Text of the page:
THE acting chair of Ukip in Scotland has become embroiled in a bigotry row after it emerged he said Glasgow City Council was for "Gays, Catholics [and] Communists".

Misty Thackeray also said Catholicism was based on "fascist ideology" and complained of a "suffocating culture of anti-loyalism" in Scotland's largest city. He criticised attempts to curb a protest by the far-right Scottish Defence League.

SNP MEP Alyn Smith last night called on Thackeray to be removed.

Ukip, an anti-EU party, is in the throes of a civil war in Scotland. Key figures quit their posts recently while Scottish leader Lord Monckton was fired. That led to Thackeray, who works in the security industry in Glasgow, becoming acting chair.

But the Sunday Herald can reveal that Thackeray is under fire for a series of Facebook posts on religion.

He wrote in 2011: "Real Catholicism and Real Islamism are far from antagonists with both having an outwardly benign image but inwardly sharing a fascist ideology of extreme submissive conservatism and imperialism ..."

Later, he aimed a barb at Holyrood: "[T]here's more chance of winning the lottery two weeks running than getting an openly Rangers-supporting MSP into the chamber of the institutionally catholicised pretendy parliament .. lol."

He also criticised the local authority: "No wonder the blue half of my city say G.C.C actually stands for the Glasgow Celtic Council for Gays Catholics Communists NS!"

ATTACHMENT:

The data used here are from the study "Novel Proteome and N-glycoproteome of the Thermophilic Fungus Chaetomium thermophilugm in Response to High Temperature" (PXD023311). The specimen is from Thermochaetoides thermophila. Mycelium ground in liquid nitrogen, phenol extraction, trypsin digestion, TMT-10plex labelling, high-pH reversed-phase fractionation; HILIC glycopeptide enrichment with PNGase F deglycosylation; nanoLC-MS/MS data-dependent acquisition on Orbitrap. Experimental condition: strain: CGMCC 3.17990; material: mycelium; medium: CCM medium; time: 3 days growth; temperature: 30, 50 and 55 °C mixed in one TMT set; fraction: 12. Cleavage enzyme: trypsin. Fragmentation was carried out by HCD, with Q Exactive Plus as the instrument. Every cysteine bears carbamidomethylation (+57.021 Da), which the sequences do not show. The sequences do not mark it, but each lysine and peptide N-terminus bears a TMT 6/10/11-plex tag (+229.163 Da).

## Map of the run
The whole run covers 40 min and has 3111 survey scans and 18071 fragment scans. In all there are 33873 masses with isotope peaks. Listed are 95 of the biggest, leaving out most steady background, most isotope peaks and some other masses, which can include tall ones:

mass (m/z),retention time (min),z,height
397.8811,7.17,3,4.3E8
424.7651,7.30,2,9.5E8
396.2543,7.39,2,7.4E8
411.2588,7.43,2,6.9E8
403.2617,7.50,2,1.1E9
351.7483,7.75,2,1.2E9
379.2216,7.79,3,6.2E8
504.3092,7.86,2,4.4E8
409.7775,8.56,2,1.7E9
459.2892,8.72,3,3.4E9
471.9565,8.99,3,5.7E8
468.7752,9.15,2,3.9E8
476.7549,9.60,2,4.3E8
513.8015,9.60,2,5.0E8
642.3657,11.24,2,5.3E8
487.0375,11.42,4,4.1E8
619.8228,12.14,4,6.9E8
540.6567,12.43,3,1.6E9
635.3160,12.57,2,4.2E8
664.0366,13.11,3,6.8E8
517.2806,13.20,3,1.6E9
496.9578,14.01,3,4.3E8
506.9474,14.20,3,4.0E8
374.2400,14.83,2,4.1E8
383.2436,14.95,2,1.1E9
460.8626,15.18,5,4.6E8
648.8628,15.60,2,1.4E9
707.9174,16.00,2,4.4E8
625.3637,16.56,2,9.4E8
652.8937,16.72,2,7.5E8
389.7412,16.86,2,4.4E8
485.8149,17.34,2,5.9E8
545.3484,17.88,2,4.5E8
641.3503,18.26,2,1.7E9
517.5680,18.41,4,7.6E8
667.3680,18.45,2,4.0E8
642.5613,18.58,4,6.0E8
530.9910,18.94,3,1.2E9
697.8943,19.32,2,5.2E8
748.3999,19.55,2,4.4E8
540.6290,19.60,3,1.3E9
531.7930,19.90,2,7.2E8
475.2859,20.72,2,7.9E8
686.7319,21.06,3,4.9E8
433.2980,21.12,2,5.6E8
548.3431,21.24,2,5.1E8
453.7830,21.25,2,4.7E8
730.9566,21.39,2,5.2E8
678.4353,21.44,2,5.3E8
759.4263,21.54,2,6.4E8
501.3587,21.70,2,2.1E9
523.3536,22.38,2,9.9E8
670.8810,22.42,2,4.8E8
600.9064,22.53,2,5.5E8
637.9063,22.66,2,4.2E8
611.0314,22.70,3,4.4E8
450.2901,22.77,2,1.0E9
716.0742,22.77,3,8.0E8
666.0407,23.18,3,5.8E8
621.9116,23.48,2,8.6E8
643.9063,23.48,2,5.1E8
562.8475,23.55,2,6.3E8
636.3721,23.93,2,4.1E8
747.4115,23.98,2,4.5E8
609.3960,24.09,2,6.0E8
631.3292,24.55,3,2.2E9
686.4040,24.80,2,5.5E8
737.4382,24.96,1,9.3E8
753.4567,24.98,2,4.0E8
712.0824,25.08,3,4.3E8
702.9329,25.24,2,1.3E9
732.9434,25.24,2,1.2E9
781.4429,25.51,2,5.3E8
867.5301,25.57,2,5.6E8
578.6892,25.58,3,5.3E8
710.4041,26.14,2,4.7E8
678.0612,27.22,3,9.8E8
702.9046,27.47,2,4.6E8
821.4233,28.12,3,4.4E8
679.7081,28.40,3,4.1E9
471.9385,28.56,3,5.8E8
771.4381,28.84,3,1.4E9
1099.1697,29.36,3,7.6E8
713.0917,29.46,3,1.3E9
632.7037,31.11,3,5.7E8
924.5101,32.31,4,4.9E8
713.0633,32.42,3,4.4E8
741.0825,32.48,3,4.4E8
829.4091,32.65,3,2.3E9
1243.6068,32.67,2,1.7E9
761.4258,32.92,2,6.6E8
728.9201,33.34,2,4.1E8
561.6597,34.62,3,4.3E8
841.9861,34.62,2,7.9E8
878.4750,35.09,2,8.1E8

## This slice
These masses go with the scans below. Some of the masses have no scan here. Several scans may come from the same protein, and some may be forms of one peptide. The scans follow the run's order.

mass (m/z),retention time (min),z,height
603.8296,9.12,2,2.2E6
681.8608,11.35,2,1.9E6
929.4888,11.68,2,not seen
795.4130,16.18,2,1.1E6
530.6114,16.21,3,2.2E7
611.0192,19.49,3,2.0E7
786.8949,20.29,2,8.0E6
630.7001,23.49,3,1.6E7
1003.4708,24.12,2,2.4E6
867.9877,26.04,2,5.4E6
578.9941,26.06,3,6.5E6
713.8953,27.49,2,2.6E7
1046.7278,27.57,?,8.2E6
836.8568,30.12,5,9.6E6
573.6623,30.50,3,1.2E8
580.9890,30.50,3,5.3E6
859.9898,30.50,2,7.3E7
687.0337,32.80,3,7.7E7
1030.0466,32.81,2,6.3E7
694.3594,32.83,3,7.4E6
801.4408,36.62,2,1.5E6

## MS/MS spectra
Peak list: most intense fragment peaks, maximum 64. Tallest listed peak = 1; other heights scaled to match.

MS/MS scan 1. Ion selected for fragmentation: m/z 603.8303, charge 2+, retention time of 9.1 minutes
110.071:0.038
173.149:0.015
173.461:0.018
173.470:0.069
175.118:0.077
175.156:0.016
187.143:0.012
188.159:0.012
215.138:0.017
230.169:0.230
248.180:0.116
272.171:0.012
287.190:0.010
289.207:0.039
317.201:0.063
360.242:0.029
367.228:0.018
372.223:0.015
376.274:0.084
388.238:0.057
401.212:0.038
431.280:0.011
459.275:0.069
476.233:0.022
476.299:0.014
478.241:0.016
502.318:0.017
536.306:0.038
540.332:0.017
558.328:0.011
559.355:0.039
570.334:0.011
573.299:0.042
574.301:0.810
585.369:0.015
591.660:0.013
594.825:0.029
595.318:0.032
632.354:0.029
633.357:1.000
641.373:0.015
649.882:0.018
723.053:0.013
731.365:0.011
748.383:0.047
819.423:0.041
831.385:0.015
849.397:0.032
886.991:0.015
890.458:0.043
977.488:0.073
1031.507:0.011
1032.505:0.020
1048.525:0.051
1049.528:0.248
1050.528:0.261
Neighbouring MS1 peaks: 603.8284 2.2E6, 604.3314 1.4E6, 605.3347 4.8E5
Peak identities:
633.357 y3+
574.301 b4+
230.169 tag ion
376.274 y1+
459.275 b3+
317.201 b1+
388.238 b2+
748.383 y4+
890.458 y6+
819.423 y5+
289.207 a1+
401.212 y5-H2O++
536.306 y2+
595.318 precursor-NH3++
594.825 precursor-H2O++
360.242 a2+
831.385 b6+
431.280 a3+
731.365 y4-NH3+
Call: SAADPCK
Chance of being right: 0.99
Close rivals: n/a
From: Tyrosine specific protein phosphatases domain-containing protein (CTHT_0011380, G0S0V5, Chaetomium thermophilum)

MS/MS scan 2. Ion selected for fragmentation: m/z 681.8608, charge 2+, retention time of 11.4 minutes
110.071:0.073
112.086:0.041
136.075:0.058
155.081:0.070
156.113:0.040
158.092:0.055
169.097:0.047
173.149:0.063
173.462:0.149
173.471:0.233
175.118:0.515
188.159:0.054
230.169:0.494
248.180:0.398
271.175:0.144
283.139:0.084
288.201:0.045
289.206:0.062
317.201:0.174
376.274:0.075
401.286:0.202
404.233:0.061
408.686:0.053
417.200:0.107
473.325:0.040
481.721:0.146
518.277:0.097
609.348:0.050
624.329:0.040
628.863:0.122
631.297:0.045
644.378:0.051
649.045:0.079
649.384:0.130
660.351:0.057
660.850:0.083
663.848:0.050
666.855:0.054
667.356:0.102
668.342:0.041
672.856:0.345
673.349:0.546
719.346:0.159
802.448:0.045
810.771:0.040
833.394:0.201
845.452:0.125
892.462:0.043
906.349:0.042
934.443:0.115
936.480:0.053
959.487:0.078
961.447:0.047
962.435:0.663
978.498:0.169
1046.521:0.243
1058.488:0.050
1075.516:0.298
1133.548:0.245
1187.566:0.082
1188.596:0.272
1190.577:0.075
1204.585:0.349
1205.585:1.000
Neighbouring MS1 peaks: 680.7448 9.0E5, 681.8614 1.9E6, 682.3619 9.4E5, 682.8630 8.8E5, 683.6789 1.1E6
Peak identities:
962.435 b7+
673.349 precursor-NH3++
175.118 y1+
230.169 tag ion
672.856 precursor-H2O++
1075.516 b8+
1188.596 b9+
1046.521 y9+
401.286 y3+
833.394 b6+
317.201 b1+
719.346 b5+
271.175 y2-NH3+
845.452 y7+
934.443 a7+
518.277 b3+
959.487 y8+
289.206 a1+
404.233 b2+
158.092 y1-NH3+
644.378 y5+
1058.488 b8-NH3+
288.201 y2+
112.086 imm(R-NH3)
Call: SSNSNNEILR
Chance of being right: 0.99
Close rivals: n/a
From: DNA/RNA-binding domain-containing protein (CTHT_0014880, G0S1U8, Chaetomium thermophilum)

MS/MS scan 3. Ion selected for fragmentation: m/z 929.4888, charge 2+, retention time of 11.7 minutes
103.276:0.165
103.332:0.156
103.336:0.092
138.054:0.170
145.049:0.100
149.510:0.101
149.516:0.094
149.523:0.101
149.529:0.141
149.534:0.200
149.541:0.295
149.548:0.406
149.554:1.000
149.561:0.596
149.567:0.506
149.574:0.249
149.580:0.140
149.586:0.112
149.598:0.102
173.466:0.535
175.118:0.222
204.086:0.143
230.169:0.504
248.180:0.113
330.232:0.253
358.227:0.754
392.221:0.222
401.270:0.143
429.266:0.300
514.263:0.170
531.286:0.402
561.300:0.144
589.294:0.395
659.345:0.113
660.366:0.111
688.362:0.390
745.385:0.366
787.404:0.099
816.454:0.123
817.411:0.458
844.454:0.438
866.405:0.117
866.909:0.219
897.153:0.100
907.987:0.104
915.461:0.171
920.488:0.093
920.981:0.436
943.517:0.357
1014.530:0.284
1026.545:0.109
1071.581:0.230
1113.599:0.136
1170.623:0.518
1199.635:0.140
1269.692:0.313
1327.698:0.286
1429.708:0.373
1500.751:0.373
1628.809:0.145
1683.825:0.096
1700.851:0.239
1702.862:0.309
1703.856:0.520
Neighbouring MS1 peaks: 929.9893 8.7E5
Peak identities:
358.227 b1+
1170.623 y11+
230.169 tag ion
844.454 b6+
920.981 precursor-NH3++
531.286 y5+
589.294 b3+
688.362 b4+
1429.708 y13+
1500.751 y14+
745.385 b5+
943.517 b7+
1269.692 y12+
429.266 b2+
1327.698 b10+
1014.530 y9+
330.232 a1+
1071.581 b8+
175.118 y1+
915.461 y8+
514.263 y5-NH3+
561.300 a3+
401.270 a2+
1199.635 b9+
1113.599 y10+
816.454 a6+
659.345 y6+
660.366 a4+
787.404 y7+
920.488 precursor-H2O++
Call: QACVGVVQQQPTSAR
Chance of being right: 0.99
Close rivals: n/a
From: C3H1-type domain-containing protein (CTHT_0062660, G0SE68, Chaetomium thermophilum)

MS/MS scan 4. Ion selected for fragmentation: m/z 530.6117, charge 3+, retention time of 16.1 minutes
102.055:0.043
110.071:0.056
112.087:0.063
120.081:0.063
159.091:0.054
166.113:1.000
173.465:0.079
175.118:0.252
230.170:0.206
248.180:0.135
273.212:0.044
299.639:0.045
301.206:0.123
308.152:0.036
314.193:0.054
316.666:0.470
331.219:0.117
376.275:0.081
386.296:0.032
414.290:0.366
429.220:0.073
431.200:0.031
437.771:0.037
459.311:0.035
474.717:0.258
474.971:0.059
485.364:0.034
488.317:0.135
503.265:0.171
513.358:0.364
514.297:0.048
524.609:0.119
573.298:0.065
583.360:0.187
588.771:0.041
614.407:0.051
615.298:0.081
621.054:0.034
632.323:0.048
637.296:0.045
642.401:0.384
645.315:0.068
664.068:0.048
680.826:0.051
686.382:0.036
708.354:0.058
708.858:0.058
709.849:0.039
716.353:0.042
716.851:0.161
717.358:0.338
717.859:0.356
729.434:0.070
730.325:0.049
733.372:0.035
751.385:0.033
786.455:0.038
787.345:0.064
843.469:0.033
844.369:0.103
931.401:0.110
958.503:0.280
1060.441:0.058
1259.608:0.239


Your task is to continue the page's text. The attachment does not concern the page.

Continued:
He wrote in 2011: "You have to witness a Glasgow election count night to understand the extent of islamist influence within the SNP and Labour … last time out I thought we were contesting a seat in"

Alyn Smith said: "These racist, bigoted and homophobic comments are totally unacceptable."

Thackeray said: "It is rather difficult to respond with any degree of accuracy to random comments allegedly made on a social network several years ago and now presented out of context by a newspaper with a clearly anti-Ukip editorial line. Such comments when taken in context would be considered merely routine social commentary by any experienced observer of Scottish political and cultural life."

He added that freedom of expression was a human right, saying he believed "very strongly in upholding these hard-won freedoms", and claimed "many in today's society have become accustomed to sugar-coated language", but stated that "it goes without saying it is never my intention to cause needless offence".